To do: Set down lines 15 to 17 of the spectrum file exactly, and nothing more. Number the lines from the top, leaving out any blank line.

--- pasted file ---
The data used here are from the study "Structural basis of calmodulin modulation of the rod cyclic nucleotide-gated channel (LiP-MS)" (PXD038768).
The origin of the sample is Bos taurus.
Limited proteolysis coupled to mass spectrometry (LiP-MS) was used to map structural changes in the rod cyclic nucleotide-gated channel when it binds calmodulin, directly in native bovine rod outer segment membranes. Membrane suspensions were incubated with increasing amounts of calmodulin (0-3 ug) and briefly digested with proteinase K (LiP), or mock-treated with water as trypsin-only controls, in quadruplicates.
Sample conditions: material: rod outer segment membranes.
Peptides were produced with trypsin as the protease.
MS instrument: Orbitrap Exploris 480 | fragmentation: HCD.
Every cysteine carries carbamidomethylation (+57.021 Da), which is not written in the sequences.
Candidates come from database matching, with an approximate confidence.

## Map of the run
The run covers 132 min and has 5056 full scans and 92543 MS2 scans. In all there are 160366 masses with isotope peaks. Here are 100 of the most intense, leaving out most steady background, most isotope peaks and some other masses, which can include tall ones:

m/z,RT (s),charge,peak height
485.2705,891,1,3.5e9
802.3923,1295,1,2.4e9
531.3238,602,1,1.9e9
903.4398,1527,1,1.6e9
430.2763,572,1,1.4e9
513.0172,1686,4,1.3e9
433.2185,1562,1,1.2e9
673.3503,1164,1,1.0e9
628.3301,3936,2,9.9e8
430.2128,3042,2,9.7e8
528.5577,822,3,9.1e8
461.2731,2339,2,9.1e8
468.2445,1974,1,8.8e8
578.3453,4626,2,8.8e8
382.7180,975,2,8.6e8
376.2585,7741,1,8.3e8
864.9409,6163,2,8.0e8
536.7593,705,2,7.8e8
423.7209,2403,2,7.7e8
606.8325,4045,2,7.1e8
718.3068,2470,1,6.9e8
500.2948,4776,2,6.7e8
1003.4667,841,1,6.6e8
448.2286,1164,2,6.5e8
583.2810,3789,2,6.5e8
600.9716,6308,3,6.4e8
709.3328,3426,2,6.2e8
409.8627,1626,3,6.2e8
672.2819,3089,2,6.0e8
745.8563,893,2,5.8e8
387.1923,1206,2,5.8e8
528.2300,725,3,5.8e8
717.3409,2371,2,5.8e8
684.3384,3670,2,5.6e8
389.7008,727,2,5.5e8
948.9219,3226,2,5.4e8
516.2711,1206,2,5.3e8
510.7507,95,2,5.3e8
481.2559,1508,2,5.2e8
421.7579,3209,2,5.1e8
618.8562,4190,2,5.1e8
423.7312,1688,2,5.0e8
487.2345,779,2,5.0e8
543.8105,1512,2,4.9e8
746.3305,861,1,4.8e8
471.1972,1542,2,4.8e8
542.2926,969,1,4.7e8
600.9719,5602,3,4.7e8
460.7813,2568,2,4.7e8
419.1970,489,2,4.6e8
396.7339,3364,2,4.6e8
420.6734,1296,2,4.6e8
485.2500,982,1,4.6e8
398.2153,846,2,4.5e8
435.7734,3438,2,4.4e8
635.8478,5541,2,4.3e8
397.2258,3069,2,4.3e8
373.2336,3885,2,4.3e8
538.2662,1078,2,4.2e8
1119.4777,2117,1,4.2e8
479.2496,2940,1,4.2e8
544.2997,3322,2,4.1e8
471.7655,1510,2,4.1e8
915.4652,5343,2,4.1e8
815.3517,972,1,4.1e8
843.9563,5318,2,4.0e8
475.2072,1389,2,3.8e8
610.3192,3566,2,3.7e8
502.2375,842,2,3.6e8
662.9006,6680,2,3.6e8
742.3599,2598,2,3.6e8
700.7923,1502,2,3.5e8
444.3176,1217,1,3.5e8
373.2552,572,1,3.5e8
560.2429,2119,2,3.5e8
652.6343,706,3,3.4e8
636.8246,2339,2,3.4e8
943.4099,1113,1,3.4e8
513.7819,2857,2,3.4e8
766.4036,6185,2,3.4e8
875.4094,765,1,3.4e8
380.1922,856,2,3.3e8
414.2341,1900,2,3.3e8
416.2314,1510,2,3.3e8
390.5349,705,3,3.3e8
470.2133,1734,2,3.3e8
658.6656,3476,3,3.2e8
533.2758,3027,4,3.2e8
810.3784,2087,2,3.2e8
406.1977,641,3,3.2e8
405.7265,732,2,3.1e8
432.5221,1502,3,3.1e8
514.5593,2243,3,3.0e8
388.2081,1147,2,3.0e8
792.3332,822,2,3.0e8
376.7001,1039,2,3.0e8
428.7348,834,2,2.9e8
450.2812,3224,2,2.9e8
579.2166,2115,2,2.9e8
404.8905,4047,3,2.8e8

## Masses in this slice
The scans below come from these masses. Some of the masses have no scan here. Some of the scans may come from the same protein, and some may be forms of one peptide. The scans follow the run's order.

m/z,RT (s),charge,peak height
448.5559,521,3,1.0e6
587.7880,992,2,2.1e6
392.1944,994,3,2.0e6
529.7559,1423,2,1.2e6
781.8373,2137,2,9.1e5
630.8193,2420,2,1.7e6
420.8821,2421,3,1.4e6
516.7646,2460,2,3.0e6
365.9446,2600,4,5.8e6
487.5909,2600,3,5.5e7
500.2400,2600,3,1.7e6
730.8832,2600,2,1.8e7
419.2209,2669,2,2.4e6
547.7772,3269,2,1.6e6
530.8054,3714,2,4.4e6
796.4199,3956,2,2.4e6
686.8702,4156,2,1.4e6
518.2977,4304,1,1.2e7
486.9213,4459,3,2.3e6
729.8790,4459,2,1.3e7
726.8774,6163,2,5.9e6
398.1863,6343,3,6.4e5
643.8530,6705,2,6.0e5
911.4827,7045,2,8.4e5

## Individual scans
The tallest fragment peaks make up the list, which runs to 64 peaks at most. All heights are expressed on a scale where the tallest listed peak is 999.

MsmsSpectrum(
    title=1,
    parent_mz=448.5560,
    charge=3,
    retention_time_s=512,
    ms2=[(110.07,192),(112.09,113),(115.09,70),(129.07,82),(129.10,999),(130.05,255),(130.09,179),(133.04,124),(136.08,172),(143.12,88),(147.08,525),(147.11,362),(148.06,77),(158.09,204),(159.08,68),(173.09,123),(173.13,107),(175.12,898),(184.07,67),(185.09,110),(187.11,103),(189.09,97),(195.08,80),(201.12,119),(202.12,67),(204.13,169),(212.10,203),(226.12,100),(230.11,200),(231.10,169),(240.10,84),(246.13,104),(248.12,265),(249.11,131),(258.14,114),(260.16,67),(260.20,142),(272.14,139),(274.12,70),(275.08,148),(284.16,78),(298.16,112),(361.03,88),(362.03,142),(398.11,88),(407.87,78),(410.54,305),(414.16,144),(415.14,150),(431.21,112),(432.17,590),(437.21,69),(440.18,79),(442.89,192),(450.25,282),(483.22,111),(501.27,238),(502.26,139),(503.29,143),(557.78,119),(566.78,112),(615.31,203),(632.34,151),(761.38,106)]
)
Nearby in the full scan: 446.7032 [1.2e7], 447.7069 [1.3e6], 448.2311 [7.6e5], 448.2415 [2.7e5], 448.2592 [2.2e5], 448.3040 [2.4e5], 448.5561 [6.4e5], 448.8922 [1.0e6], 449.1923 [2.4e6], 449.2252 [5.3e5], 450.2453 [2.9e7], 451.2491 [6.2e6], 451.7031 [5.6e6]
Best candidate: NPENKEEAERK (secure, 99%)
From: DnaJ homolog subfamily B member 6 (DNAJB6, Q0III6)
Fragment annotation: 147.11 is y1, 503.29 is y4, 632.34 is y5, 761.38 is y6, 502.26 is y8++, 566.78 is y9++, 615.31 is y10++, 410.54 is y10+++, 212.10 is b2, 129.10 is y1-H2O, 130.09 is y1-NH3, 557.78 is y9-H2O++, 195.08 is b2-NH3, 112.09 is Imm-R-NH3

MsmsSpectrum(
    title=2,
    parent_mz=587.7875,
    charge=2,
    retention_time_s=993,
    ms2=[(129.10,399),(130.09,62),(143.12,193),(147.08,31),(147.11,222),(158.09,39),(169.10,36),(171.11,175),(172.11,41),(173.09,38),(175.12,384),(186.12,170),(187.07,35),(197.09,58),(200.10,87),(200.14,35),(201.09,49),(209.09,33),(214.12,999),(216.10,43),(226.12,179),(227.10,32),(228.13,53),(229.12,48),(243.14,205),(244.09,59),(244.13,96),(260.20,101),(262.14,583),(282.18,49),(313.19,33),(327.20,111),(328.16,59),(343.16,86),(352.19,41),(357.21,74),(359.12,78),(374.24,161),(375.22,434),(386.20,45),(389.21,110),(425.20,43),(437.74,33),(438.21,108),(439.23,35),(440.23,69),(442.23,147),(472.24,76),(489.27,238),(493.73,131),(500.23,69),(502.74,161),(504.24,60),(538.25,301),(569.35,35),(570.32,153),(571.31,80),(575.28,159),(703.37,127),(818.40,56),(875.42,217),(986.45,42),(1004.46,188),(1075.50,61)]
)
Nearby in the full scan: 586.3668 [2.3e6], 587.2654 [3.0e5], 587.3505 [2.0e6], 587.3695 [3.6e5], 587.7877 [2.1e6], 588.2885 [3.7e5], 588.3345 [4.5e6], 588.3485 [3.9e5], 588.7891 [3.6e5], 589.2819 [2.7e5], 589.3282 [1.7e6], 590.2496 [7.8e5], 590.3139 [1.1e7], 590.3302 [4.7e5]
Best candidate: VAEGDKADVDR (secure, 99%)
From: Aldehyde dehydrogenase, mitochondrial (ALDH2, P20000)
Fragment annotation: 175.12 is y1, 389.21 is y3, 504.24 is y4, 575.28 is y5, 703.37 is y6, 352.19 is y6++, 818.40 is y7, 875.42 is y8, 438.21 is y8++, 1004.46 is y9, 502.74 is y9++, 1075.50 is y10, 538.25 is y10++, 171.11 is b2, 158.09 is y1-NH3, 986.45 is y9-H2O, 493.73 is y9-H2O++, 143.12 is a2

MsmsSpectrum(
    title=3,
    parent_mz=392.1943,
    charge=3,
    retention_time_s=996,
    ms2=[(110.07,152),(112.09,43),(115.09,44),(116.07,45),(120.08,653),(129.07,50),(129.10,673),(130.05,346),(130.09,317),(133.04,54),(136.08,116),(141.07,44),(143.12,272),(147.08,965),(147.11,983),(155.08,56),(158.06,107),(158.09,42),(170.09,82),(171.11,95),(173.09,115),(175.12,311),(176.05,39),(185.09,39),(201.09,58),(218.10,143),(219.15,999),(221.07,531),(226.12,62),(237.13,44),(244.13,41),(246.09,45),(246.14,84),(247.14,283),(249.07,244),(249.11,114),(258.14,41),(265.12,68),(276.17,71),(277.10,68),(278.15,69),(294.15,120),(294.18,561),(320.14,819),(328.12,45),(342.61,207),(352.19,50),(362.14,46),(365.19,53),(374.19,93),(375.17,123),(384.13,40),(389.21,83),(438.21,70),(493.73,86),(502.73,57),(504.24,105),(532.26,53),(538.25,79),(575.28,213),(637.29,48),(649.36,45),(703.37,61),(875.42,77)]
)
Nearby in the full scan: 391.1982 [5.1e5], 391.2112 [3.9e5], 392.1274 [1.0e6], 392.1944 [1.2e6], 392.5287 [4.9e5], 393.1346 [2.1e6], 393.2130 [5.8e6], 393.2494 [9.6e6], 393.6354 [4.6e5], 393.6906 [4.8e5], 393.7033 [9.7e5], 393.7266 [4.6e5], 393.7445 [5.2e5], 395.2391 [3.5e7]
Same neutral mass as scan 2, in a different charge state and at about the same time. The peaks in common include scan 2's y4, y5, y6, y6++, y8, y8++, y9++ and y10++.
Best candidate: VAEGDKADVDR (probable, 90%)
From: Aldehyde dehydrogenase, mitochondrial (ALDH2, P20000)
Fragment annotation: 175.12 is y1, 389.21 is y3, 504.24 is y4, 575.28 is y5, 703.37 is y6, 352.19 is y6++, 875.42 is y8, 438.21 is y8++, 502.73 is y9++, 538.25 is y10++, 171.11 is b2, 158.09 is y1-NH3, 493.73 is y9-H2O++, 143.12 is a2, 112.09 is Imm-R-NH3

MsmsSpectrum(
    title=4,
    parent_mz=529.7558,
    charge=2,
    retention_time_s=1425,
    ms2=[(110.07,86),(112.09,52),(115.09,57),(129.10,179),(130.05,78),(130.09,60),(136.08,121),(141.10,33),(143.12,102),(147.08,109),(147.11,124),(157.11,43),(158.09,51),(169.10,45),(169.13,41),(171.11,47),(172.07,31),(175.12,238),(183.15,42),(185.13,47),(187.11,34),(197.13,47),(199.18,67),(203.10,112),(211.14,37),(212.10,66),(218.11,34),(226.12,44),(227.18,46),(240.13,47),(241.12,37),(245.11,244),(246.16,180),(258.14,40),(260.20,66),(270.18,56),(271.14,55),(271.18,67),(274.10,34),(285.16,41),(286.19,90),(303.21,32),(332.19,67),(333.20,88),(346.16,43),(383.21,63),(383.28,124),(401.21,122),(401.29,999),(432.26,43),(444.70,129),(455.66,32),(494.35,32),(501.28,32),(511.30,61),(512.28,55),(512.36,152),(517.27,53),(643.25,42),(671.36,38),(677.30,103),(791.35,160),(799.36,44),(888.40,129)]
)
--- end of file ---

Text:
903.4398,1527,1,1.6e9
430.2763,572,1,1.4e9
513.0172,1686,4,1.3e9